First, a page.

Team Member Names: Tom Nikolai, Randall Tucker, Marie Camp, and Joe Carmichael
Faculty Advisor: Gregory Kremer
Mentor: Ed Peterson, P.E.
QL+ Program Manager: Amber Humphrey
The objective of this Challenge was to design a cooling vest for the Challenger, Will Rolfe. Will lives in Maine and is a veteran of the United States Air Force. He has been diagnosed with multiple sclerosis (MS), which is a disease that affects the nervous system and can prevent the brain from receiving and transmitting information. For example, Will’s body struggles to send the necessary information in order to cool himself down. To counter this, Will has been using his old military plate carrier with large ice packs inserted into it. The main problem with this setup is that Will must wear the bulky vest outside in the public eye. He wanted a vest that not only has a thinner profile, but also provides the necessary cooling capabilities.
The team spent approximately three weeks brainstorming and determining the route for the launch of the prototype. Initial concepts involved piping systems and Sterling engines that Will would be wearing in an integral design. However, the team determined that the bulk and flexibility of the design would be compromised if any of these routes were pursued. Many cooling vest manufacturers are able to provide flexibility in their designs by using phase-changing gel to provide the cooling sensation. The team pursued this route as well.
Contact was made with Dr. Angela Hillman and Dr. Davide Filingeri, both experienced in human thermoregulation, and insight was provided on many team concepts, including the gel concept. For example, the team learned that humans experience the cold as being wet and there isn’t such a thing as a cooling sensation.
Three cooling gels were analyzed, which include Koolit, Glacier Ice, and ULINE. Radiative heat tests were conducted on all three types of gels with the same initial conditions. Those conditions include a failure point at 72 °F and a starting point of 98.6°F. The Koolit gel exhibited the most desirable characteristics in terms of cooling time. The Koolit gel outlasted the other two gels repeatedly and with a less gradual rise to room temperature. Tests were conducted in mylar bags and polyester fabric.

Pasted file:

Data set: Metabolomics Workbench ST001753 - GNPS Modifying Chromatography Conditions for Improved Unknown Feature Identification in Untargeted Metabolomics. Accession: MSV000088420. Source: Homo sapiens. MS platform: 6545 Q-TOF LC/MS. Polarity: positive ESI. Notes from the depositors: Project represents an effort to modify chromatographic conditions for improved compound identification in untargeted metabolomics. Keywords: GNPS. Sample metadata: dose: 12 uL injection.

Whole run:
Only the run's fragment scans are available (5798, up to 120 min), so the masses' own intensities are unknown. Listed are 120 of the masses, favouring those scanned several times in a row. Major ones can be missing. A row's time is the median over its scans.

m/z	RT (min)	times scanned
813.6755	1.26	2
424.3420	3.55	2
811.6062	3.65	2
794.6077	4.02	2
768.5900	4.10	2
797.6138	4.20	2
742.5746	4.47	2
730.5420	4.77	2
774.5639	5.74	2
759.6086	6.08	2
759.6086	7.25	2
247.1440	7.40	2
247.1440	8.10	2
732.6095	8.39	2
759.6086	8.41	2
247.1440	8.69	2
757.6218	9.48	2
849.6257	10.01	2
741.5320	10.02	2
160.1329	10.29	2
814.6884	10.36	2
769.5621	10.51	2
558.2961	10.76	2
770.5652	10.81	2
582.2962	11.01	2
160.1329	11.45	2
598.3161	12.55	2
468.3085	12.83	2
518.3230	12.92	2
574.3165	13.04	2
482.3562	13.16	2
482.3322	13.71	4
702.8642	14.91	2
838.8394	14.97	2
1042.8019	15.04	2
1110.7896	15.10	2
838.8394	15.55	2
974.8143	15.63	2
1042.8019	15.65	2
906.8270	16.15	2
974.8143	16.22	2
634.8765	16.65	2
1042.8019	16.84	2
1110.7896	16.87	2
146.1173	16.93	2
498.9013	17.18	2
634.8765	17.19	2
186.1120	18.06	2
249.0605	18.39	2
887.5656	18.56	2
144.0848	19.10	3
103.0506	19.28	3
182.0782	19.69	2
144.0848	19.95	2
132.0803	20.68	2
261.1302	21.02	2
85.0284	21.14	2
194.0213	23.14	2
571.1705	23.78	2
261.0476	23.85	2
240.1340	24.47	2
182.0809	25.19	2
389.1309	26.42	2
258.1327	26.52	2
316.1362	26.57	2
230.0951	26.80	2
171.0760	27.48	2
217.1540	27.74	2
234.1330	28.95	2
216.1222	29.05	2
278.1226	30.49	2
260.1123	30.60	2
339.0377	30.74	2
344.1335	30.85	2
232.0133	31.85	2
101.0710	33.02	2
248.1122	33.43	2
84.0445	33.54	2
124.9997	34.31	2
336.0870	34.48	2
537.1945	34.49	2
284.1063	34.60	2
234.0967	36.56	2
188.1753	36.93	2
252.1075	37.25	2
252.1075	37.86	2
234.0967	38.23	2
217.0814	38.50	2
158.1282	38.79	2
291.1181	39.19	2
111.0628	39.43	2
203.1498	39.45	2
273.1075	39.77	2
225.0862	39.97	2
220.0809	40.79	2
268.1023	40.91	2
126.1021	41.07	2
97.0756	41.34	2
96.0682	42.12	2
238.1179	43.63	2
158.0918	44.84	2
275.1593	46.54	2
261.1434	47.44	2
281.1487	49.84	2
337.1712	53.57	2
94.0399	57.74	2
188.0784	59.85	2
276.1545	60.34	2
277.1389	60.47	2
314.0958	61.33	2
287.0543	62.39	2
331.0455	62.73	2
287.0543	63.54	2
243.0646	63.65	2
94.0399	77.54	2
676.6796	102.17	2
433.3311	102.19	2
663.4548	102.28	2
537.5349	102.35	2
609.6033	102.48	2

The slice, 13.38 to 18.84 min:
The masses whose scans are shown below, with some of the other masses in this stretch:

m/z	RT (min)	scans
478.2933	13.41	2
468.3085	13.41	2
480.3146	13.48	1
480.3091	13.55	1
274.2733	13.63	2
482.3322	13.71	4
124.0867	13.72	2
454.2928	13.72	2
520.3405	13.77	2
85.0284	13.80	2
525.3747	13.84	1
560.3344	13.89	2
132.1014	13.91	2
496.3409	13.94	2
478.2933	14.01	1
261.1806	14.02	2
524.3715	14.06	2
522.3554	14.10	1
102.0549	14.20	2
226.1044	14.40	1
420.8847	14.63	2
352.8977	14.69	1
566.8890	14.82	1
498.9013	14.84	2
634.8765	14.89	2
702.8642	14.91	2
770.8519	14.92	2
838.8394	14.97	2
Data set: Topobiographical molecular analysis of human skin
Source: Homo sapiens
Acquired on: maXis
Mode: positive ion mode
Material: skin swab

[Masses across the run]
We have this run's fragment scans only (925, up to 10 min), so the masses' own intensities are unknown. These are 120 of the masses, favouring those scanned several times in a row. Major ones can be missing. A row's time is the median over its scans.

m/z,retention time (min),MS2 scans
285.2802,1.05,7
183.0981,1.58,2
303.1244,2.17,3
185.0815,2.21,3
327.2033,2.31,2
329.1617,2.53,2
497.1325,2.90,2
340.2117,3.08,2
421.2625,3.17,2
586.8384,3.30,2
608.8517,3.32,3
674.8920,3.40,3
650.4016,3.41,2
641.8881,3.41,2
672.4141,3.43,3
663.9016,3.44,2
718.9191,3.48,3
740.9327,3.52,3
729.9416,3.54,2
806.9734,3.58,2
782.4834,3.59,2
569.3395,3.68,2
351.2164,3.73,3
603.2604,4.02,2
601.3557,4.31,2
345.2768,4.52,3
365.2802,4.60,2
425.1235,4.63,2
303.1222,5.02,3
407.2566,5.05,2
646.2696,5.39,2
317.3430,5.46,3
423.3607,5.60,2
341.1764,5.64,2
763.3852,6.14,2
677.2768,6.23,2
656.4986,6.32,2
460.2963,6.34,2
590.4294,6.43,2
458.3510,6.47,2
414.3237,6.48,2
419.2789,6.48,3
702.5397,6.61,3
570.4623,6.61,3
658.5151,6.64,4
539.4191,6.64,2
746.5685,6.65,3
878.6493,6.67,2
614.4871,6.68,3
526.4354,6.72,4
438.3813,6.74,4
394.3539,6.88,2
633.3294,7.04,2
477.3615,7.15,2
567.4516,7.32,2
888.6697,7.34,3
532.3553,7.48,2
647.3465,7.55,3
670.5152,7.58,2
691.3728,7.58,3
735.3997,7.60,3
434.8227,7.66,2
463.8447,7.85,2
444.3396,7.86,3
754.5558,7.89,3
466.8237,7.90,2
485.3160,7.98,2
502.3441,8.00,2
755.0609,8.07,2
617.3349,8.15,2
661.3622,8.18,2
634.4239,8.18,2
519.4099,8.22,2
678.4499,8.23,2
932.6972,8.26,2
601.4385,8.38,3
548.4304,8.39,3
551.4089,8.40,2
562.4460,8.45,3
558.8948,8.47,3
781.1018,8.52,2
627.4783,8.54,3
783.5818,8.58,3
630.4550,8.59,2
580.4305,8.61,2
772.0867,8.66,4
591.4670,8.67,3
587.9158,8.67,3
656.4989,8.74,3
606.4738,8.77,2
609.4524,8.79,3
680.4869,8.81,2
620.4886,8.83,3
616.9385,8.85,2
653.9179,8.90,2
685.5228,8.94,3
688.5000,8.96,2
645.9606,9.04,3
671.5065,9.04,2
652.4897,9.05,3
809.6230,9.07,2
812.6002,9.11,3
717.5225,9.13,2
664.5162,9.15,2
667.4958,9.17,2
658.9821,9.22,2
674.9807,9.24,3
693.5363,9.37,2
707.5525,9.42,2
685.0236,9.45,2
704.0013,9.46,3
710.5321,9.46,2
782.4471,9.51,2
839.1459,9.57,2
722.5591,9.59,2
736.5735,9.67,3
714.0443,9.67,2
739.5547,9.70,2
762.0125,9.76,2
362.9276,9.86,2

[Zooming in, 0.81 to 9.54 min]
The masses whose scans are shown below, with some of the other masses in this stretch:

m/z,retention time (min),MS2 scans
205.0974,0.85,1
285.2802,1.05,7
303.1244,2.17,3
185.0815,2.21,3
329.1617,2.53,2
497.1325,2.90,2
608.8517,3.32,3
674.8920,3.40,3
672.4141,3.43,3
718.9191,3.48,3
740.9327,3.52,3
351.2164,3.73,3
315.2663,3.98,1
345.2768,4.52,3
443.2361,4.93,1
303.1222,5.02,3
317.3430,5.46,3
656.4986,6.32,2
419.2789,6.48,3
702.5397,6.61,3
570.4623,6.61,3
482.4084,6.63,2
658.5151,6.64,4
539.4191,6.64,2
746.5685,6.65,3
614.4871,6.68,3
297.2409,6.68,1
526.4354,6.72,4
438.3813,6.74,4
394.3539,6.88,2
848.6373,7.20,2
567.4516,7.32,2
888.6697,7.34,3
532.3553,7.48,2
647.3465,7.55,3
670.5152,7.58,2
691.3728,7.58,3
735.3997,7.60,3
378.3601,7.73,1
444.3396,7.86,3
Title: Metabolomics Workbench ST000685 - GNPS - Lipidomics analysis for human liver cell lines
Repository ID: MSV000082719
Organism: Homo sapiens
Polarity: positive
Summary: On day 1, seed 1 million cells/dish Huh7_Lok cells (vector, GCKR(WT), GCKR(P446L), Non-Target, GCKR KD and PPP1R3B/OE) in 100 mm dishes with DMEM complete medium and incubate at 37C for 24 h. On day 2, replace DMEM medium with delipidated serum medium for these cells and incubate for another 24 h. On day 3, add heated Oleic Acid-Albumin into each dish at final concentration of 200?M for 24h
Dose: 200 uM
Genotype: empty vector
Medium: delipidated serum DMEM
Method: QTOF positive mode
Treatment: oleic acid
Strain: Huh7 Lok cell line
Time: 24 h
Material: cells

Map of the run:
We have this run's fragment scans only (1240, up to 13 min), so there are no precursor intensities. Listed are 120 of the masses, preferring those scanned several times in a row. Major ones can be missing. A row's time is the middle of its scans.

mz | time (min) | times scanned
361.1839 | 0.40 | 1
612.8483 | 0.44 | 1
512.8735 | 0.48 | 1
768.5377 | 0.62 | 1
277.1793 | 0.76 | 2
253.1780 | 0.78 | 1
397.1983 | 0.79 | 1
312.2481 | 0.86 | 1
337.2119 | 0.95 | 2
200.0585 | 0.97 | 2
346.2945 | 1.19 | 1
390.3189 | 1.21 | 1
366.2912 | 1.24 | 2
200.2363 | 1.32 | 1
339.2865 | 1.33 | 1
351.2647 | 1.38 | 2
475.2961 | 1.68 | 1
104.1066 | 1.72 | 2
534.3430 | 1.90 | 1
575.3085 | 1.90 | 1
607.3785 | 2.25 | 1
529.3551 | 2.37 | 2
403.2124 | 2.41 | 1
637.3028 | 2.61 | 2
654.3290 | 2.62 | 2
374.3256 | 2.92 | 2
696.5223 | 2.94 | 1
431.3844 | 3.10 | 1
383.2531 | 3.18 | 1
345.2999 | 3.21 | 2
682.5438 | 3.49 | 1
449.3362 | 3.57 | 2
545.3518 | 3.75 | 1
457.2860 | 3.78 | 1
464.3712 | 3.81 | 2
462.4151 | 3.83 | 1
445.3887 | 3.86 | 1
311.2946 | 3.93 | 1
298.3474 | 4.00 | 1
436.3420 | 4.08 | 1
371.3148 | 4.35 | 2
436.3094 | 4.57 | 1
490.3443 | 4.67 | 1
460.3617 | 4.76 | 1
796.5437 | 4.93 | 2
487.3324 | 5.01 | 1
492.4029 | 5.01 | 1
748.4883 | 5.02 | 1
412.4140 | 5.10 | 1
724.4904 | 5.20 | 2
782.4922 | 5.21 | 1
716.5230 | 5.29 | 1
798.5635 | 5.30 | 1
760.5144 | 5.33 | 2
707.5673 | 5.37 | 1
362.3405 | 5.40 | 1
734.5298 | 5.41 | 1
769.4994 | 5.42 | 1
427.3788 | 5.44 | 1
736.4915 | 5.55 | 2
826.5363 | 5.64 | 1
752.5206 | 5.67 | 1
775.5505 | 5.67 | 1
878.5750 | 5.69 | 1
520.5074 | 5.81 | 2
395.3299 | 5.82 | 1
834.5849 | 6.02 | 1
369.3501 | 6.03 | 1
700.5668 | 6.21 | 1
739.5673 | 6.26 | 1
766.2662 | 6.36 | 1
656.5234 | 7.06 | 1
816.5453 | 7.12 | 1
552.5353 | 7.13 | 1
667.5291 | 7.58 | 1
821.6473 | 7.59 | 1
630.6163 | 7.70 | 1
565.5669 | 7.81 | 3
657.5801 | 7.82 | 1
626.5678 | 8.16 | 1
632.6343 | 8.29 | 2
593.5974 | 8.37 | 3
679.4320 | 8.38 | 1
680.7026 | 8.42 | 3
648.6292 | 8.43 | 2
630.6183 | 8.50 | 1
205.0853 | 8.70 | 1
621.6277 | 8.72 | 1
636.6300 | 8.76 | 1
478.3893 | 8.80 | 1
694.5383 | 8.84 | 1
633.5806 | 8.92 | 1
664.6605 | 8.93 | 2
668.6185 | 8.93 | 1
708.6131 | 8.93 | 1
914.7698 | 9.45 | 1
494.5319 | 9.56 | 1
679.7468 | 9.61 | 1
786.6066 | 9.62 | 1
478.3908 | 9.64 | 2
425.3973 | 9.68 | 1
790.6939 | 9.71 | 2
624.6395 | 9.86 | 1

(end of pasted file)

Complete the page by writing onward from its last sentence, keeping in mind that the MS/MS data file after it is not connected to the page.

After the gel was chosen, it was determined that the mylar bags would not be suitable for the final prototype. After thermal cycling, the bags exhibited cracking and wear. Plastic food quality bags were instead substituted since they are purpose-built for thermal cycling. No cracking or wear was visible with these bags. In order to determine the final volume of the bags, a line of best fit was calibrated by testing three different volumes, which were ½ cup, ¾ cup, 1 cup, three different times. The line of best fit was used to predict the final volume of 1.38 cups. This volume was tested with the heat lamp and lasted ~4 hours and aligned with predicted outcomes.
Conduction tests were performed with temperatures of up to 100°F and the bags exhibited cooling times of up to 6 hours. The fabric used for the prototype and conduction tests was Rockywoods 3.0 mm Cooling Spacer Mesh. The beads contained within the fabric would benefit the end-user by helping to maintain the temperature of the cooling gel.
In terms of manufacturing the prototype design, Will’s measurements were taken by a tailor in Maine. The measurements were provided to the team by the tailor. A tailor in Athens, Ohio was contacted for the manufacturing of the final prototype. Uptown Tailoring was placed in charge of sewing the final product.
From our Challenger, Will Rolfe: The cooling vest has honestly been life changing for me! I have been able to do so much this summer that I previously would not have been able too. Additionally, I am able to wear it under a shirt and no one even notices that I am wearing it. I would like to thank you, the students, and everyone who worked on getting me this cooling vest.